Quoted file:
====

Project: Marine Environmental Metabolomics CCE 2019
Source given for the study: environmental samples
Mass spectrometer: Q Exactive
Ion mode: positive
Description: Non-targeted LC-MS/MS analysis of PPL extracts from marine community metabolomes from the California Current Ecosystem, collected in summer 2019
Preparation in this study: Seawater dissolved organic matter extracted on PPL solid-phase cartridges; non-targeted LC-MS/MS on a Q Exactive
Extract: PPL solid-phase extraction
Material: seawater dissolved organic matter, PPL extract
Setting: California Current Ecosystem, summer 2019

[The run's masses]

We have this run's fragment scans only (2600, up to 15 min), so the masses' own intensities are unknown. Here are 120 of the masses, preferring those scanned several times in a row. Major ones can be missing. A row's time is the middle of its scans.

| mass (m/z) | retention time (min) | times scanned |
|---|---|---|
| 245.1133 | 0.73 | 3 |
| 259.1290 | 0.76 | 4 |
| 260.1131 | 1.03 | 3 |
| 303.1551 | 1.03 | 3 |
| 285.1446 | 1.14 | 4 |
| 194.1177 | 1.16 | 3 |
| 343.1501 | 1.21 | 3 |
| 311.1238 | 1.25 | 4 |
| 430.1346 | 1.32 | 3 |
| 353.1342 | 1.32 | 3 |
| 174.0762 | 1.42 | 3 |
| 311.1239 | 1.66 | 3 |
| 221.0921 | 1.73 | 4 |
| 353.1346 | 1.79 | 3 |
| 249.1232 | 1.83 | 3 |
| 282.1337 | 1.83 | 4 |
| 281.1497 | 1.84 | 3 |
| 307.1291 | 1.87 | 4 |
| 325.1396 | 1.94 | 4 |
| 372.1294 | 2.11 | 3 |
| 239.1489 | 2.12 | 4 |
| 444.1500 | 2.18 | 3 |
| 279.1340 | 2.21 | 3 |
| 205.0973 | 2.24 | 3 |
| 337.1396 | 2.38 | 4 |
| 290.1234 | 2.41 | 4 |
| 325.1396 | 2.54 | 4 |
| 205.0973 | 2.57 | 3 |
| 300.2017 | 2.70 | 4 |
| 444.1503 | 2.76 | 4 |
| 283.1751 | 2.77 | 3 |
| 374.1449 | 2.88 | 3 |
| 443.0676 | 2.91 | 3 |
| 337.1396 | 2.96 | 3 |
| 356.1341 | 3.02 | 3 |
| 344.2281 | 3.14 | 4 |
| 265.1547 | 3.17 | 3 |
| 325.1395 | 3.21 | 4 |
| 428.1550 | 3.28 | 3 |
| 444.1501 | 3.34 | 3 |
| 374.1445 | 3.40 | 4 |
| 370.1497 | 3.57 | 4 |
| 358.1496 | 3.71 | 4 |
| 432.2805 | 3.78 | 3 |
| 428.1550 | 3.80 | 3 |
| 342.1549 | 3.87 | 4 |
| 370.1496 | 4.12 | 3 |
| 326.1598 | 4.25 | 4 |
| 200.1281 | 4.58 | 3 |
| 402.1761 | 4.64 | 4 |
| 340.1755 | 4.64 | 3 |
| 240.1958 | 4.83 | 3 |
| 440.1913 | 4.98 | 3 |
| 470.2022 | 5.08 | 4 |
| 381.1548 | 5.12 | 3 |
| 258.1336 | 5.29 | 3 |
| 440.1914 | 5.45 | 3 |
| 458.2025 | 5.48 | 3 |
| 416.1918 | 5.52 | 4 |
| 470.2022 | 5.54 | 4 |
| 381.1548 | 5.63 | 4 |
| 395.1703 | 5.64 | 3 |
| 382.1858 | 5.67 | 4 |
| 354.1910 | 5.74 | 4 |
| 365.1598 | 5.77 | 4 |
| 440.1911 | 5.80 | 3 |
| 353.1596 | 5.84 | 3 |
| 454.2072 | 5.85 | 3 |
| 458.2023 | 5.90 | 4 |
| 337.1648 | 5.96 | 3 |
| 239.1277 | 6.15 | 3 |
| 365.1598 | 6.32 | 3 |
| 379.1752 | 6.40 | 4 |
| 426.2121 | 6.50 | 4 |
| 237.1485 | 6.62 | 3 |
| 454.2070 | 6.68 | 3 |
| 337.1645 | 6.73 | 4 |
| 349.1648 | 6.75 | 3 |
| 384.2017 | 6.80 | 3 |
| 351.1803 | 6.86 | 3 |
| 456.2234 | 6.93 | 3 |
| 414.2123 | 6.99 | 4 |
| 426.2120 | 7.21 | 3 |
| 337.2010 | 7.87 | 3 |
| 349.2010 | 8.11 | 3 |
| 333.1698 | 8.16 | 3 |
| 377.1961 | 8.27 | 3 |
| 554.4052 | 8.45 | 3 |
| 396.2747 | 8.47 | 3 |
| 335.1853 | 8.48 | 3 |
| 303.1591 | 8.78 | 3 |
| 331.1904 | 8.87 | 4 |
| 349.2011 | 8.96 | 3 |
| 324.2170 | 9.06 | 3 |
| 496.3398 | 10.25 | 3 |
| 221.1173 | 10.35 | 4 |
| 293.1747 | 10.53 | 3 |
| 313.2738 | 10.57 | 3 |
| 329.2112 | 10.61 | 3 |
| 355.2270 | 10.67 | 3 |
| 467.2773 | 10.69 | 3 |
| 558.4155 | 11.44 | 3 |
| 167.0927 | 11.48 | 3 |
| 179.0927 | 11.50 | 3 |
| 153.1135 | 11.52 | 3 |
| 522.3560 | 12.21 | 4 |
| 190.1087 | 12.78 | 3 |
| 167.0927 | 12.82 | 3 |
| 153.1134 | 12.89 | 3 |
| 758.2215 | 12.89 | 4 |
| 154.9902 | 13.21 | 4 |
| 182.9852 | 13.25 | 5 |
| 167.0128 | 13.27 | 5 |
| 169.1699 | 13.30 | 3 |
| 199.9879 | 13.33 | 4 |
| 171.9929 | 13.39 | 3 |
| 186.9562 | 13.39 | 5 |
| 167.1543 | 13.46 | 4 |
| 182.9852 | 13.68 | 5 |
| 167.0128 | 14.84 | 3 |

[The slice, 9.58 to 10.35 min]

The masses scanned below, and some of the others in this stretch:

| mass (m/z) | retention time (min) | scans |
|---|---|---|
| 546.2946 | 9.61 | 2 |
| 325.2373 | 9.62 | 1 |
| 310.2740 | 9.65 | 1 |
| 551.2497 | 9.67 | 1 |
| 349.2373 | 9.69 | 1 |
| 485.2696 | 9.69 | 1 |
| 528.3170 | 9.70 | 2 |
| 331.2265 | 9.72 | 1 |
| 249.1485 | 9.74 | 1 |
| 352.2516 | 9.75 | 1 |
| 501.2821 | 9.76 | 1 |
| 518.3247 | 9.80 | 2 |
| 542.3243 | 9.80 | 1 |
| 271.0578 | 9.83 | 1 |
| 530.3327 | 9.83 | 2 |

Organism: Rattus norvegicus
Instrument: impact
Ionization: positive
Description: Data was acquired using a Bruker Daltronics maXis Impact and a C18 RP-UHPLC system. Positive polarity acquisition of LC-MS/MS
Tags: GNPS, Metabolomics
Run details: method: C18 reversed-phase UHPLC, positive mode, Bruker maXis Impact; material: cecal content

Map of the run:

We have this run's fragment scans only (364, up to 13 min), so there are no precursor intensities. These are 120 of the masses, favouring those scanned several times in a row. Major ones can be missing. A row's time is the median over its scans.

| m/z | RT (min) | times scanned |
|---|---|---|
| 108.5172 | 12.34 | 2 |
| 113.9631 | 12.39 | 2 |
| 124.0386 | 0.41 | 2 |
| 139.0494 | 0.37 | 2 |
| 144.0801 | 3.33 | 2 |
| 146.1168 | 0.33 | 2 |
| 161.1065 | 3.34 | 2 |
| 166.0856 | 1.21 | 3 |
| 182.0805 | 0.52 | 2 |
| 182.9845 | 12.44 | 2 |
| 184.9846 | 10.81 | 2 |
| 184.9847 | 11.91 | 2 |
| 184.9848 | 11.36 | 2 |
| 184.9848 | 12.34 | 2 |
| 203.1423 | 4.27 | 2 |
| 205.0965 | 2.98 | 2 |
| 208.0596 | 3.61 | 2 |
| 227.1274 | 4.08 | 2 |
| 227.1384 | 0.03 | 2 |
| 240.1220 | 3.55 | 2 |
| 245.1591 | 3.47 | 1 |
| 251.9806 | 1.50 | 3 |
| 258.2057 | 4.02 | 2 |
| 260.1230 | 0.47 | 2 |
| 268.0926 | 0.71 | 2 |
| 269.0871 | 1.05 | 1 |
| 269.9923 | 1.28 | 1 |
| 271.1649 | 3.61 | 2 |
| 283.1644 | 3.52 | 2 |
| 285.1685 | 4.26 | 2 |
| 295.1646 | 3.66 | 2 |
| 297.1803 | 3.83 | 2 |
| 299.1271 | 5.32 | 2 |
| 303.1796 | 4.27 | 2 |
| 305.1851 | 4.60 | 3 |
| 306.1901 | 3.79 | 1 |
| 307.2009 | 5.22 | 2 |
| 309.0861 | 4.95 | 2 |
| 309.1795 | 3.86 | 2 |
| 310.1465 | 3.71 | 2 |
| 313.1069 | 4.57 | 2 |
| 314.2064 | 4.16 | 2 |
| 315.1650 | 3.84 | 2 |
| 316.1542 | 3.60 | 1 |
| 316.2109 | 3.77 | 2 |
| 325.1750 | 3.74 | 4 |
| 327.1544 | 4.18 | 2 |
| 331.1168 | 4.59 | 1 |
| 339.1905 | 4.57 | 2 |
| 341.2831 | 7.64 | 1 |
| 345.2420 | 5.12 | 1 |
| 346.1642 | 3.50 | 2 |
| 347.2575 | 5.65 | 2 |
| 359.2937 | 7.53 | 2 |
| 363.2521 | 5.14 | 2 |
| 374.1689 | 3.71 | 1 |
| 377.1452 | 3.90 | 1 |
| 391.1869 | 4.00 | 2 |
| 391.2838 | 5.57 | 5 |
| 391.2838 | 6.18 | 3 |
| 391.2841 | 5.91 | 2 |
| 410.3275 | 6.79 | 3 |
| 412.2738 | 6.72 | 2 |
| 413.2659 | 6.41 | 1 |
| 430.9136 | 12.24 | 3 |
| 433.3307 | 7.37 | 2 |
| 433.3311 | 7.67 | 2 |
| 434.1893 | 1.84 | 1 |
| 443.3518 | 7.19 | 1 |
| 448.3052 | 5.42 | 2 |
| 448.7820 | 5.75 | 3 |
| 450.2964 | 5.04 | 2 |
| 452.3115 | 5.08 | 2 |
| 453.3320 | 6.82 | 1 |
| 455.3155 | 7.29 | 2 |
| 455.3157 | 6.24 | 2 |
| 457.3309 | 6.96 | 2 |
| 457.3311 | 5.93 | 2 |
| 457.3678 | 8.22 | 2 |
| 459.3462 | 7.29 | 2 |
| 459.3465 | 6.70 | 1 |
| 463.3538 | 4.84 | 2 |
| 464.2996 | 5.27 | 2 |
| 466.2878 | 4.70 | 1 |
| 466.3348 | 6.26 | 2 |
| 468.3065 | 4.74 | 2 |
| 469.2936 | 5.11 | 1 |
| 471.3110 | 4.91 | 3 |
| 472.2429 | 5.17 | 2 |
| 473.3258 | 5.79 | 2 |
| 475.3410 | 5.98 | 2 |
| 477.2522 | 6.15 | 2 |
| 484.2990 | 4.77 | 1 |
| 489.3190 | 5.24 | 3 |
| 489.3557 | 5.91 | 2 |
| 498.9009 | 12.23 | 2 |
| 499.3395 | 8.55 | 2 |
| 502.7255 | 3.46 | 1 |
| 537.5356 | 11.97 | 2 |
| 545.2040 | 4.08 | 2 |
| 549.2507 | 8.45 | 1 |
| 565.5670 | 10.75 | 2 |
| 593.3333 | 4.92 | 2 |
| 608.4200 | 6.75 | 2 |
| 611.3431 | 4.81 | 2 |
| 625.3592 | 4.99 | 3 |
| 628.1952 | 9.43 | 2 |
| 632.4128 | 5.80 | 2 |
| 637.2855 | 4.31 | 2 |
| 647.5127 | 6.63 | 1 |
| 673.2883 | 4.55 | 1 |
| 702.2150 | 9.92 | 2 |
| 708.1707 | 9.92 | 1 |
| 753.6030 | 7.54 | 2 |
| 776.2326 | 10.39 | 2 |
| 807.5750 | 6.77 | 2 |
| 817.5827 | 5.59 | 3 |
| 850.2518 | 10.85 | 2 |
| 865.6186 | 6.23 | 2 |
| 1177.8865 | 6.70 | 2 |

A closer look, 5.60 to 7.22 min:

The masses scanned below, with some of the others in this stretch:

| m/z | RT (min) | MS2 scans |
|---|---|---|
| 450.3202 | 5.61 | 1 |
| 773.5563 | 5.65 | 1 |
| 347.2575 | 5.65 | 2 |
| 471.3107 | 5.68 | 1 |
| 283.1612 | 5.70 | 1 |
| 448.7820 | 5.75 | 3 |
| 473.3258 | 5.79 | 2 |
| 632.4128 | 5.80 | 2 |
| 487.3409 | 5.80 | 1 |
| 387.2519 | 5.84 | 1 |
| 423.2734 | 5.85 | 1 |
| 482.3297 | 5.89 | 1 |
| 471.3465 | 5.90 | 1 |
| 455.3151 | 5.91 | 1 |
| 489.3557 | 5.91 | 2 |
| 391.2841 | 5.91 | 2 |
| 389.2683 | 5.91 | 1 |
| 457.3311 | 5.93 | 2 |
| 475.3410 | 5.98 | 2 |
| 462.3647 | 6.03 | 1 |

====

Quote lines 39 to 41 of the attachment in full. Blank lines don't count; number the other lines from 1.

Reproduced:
| 290.1234 | 2.41 | 4 |
| 325.1396 | 2.54 | 4 |
| 205.0973 | 2.57 | 3 |